London: Printed for R. Ackermann by J. Diggins, 1813. Item #03171
In the Original Boards, Uncut
With Twenty-One Hand-Colored Aquatint Plates
[ROWLANDSON, Thomas, illustrator]. Poetical Sketches of Scarborough: Illustrated by Twenty-One Engravings of Humourous Subjects, Coloured from original Designs, Made Upon the Spot by J. Green, and Etched by T. Rowlandson. London: Printed for R. Ackermann, by J. Diggens, 1813.
Second edition. Octavo (9 7/8 x 6 1/4 inches; 250 x 160 mm). [viii], xv, [1, blank], 215, [1, blank] pp. Twenty-one hand-colored aquatint plates (including frontispiece) by Thomas Rowlandson after James Green. Text watermarked 1813, plates watermarked 1814.
Original drab boards, expertly rebacked to style with a new printed paper spine label. Blank corner of pp. 49/50 torn away, a few short clean marginal tears and paper flaws, otherwise a fine and fresh, uncut copy. Armorial bookplate of Beauchamp Colclough Urquhart (d.1861, of Meldrum and Byth, Aberdeen, Scotland) on front paste-down.
"The Dedication and Contents appear for the first time in this Second Edition." (Tooley)
“[John Buonarotti Papworth (1775-1847)] wrote fourteen chapters of the Poetical Sketches of Scarborough, a light social satire illustrated with twenty-one attractive plates etched by Rowlandson after J. Green, the aquatint being added by J. Bluck and J.C. Stadler. The Advertisement states that ‘the originals of the plates introduced into this volume were sketches made as souvenirs of the place during a visit to Scarborough in the season of 1812. They were not intended for publication, but being found to interest many persons of taste, several of whom expressed a desire to possess engravings of them; and some gentlemen having offered to add metrical illustrations to each the present form of publication has been adopted. The several authors were not personally acquainted with each other:—if this circumstance, and that of every design having been made previously to the composition of a single couplet, be considered fair ground of extenuation for faults, they claim its advantages.’ Then follows a pleasant account of Scarborough in very amusing doggerel to which [William] Combe was a contributor” (Prideaux, pp. 144-145). Francis Wrangham also contributed four chapters. In the second edition the initials of the contributors were added at the end of each chapter.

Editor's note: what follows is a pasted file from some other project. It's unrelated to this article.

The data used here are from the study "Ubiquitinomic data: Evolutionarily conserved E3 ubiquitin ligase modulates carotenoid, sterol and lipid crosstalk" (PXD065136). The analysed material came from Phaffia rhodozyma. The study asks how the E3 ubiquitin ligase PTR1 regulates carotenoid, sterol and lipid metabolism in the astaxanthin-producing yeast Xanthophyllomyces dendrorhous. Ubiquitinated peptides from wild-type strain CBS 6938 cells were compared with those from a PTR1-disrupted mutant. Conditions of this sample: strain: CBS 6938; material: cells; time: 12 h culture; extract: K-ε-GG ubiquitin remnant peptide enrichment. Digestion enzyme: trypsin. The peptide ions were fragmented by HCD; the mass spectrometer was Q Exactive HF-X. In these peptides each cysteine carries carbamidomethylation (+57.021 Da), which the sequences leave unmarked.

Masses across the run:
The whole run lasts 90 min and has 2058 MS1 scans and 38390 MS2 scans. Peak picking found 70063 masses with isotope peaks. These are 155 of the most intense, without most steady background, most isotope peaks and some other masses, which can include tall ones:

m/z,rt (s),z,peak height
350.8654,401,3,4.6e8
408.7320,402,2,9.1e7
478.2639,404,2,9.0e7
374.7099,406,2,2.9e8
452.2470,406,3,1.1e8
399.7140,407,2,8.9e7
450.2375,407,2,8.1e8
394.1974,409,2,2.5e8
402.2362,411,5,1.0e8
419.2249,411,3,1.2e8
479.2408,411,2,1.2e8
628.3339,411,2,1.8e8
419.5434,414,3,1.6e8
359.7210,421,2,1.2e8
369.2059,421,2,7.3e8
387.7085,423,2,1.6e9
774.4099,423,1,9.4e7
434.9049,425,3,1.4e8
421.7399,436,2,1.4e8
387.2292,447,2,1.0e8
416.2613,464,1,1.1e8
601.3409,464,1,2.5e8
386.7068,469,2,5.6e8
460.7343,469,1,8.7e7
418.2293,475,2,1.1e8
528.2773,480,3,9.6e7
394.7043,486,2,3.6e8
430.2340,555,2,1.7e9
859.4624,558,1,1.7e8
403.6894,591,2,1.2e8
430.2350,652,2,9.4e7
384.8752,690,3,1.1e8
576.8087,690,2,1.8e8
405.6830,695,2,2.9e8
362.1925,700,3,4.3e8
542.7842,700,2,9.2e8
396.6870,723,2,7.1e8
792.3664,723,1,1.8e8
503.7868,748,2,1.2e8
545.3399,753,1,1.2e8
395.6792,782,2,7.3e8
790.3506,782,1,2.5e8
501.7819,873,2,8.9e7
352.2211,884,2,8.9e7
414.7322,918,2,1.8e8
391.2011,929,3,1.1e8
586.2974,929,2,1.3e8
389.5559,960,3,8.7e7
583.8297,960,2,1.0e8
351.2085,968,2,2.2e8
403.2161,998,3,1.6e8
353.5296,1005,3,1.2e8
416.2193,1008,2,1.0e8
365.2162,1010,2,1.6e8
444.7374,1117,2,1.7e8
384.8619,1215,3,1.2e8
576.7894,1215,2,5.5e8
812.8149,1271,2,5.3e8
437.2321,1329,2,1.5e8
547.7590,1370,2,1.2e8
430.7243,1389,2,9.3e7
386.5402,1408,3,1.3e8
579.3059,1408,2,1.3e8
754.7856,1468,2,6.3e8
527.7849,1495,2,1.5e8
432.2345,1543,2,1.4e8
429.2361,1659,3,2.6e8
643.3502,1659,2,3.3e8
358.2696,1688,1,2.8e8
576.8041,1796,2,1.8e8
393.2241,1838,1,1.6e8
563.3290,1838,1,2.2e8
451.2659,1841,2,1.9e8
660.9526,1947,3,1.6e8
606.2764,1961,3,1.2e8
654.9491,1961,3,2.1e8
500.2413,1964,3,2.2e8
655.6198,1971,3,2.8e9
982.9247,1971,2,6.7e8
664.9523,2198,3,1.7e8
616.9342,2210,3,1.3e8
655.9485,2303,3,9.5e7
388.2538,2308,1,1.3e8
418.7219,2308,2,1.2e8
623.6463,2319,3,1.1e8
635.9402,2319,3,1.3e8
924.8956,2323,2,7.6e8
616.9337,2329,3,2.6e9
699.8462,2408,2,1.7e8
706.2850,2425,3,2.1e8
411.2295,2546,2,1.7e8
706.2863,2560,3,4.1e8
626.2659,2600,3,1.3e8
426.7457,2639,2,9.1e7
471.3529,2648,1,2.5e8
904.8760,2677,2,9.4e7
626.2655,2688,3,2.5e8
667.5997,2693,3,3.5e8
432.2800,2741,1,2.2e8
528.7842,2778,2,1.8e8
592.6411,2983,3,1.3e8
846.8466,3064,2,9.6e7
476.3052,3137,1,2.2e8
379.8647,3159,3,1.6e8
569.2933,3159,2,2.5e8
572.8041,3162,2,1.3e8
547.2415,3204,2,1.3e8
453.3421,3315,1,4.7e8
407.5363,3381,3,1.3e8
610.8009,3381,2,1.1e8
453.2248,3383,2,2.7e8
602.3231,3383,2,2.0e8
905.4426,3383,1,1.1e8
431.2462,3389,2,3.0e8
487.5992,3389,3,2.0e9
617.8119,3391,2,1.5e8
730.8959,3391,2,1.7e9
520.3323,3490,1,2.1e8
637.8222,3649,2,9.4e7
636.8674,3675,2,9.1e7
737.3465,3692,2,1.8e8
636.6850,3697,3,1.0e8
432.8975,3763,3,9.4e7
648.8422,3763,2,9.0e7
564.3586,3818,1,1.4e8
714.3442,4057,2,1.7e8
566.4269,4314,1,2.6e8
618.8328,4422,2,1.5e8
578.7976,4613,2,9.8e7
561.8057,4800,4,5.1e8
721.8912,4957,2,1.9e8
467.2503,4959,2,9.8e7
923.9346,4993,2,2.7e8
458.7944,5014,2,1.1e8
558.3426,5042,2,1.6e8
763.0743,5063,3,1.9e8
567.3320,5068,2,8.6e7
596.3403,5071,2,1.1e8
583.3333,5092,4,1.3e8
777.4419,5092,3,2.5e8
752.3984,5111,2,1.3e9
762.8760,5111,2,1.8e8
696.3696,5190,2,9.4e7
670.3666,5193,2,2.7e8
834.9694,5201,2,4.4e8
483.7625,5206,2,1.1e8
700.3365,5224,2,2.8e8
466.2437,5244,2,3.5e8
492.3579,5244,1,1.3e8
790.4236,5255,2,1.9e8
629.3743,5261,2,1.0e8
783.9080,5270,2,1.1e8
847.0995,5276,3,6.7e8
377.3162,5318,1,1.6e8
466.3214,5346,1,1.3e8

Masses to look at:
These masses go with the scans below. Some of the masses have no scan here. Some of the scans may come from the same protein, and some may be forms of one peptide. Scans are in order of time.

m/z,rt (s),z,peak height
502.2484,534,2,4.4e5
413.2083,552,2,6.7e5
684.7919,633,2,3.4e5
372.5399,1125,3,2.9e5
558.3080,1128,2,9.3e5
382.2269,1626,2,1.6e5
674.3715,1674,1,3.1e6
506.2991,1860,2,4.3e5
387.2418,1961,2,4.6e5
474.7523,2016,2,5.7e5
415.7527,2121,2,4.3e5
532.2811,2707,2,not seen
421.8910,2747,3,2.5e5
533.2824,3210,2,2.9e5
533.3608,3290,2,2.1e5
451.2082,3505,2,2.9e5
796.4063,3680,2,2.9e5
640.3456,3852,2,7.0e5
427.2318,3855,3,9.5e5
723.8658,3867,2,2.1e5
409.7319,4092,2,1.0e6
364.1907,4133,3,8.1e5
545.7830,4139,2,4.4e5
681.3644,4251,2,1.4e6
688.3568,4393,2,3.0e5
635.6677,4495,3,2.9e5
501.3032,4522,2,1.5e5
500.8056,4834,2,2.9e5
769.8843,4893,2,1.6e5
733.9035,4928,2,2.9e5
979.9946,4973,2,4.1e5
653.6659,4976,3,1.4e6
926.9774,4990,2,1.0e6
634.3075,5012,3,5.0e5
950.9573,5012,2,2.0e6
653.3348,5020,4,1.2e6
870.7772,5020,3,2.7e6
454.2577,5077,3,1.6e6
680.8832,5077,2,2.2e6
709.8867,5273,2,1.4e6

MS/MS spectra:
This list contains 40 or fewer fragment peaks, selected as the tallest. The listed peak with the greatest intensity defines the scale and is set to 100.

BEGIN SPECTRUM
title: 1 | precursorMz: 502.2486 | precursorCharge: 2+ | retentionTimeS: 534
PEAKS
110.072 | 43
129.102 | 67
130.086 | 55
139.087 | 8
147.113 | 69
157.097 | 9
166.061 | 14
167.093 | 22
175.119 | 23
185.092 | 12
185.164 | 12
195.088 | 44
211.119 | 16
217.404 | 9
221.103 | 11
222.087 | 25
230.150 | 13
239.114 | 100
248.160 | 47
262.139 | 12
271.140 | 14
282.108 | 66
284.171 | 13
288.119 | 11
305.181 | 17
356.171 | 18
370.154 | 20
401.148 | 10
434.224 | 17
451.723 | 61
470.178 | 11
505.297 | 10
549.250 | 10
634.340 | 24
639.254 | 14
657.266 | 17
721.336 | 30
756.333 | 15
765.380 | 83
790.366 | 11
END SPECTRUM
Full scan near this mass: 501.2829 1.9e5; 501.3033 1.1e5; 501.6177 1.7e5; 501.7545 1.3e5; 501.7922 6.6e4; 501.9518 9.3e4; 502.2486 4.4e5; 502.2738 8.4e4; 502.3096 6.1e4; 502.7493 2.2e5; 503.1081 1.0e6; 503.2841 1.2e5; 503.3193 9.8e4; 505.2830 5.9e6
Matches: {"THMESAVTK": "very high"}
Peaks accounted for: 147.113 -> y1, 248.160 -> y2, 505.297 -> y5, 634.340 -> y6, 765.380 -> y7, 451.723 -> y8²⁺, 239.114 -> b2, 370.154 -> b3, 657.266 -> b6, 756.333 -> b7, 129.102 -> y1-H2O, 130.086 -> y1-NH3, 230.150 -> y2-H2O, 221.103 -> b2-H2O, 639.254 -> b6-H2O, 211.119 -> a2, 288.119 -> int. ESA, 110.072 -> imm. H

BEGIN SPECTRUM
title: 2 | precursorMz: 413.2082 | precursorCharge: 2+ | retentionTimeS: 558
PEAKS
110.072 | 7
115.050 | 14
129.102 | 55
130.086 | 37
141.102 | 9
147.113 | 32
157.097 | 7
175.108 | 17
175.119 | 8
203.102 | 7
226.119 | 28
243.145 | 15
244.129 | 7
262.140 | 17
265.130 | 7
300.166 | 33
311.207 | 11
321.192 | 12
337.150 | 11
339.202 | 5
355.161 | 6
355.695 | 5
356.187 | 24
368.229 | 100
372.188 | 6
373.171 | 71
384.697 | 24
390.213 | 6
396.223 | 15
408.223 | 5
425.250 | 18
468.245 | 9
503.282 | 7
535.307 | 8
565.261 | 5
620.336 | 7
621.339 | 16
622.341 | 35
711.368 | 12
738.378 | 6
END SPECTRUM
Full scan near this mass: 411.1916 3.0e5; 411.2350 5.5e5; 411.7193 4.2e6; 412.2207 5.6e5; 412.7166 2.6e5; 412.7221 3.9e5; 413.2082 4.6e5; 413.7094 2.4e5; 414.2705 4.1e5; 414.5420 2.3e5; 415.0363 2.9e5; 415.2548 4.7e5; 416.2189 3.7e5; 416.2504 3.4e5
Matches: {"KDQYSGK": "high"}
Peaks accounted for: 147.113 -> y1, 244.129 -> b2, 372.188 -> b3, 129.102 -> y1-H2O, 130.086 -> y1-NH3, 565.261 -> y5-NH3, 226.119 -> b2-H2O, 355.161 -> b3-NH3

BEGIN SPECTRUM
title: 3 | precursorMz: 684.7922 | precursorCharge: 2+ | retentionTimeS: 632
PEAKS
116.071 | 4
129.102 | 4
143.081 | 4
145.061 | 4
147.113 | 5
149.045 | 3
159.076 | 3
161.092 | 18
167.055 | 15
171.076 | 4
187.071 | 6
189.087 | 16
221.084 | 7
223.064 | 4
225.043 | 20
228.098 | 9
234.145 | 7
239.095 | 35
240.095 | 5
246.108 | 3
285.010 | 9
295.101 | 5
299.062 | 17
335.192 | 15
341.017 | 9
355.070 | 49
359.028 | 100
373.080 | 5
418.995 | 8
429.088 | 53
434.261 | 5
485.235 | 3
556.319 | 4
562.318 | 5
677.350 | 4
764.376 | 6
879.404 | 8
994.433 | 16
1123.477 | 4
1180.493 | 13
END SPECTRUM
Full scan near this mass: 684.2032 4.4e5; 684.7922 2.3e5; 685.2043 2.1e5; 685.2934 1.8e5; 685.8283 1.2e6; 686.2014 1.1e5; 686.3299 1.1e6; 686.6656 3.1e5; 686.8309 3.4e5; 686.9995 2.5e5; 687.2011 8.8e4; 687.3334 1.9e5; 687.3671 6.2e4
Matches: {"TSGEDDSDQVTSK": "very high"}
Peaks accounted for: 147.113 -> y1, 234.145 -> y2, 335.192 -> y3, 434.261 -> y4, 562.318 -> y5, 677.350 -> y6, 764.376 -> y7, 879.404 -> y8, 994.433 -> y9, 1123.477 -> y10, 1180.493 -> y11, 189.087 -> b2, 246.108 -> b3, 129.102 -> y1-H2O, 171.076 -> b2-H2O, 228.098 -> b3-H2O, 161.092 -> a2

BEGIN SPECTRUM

Abbey Scenery, 298 (see note to 297); Tooley 422.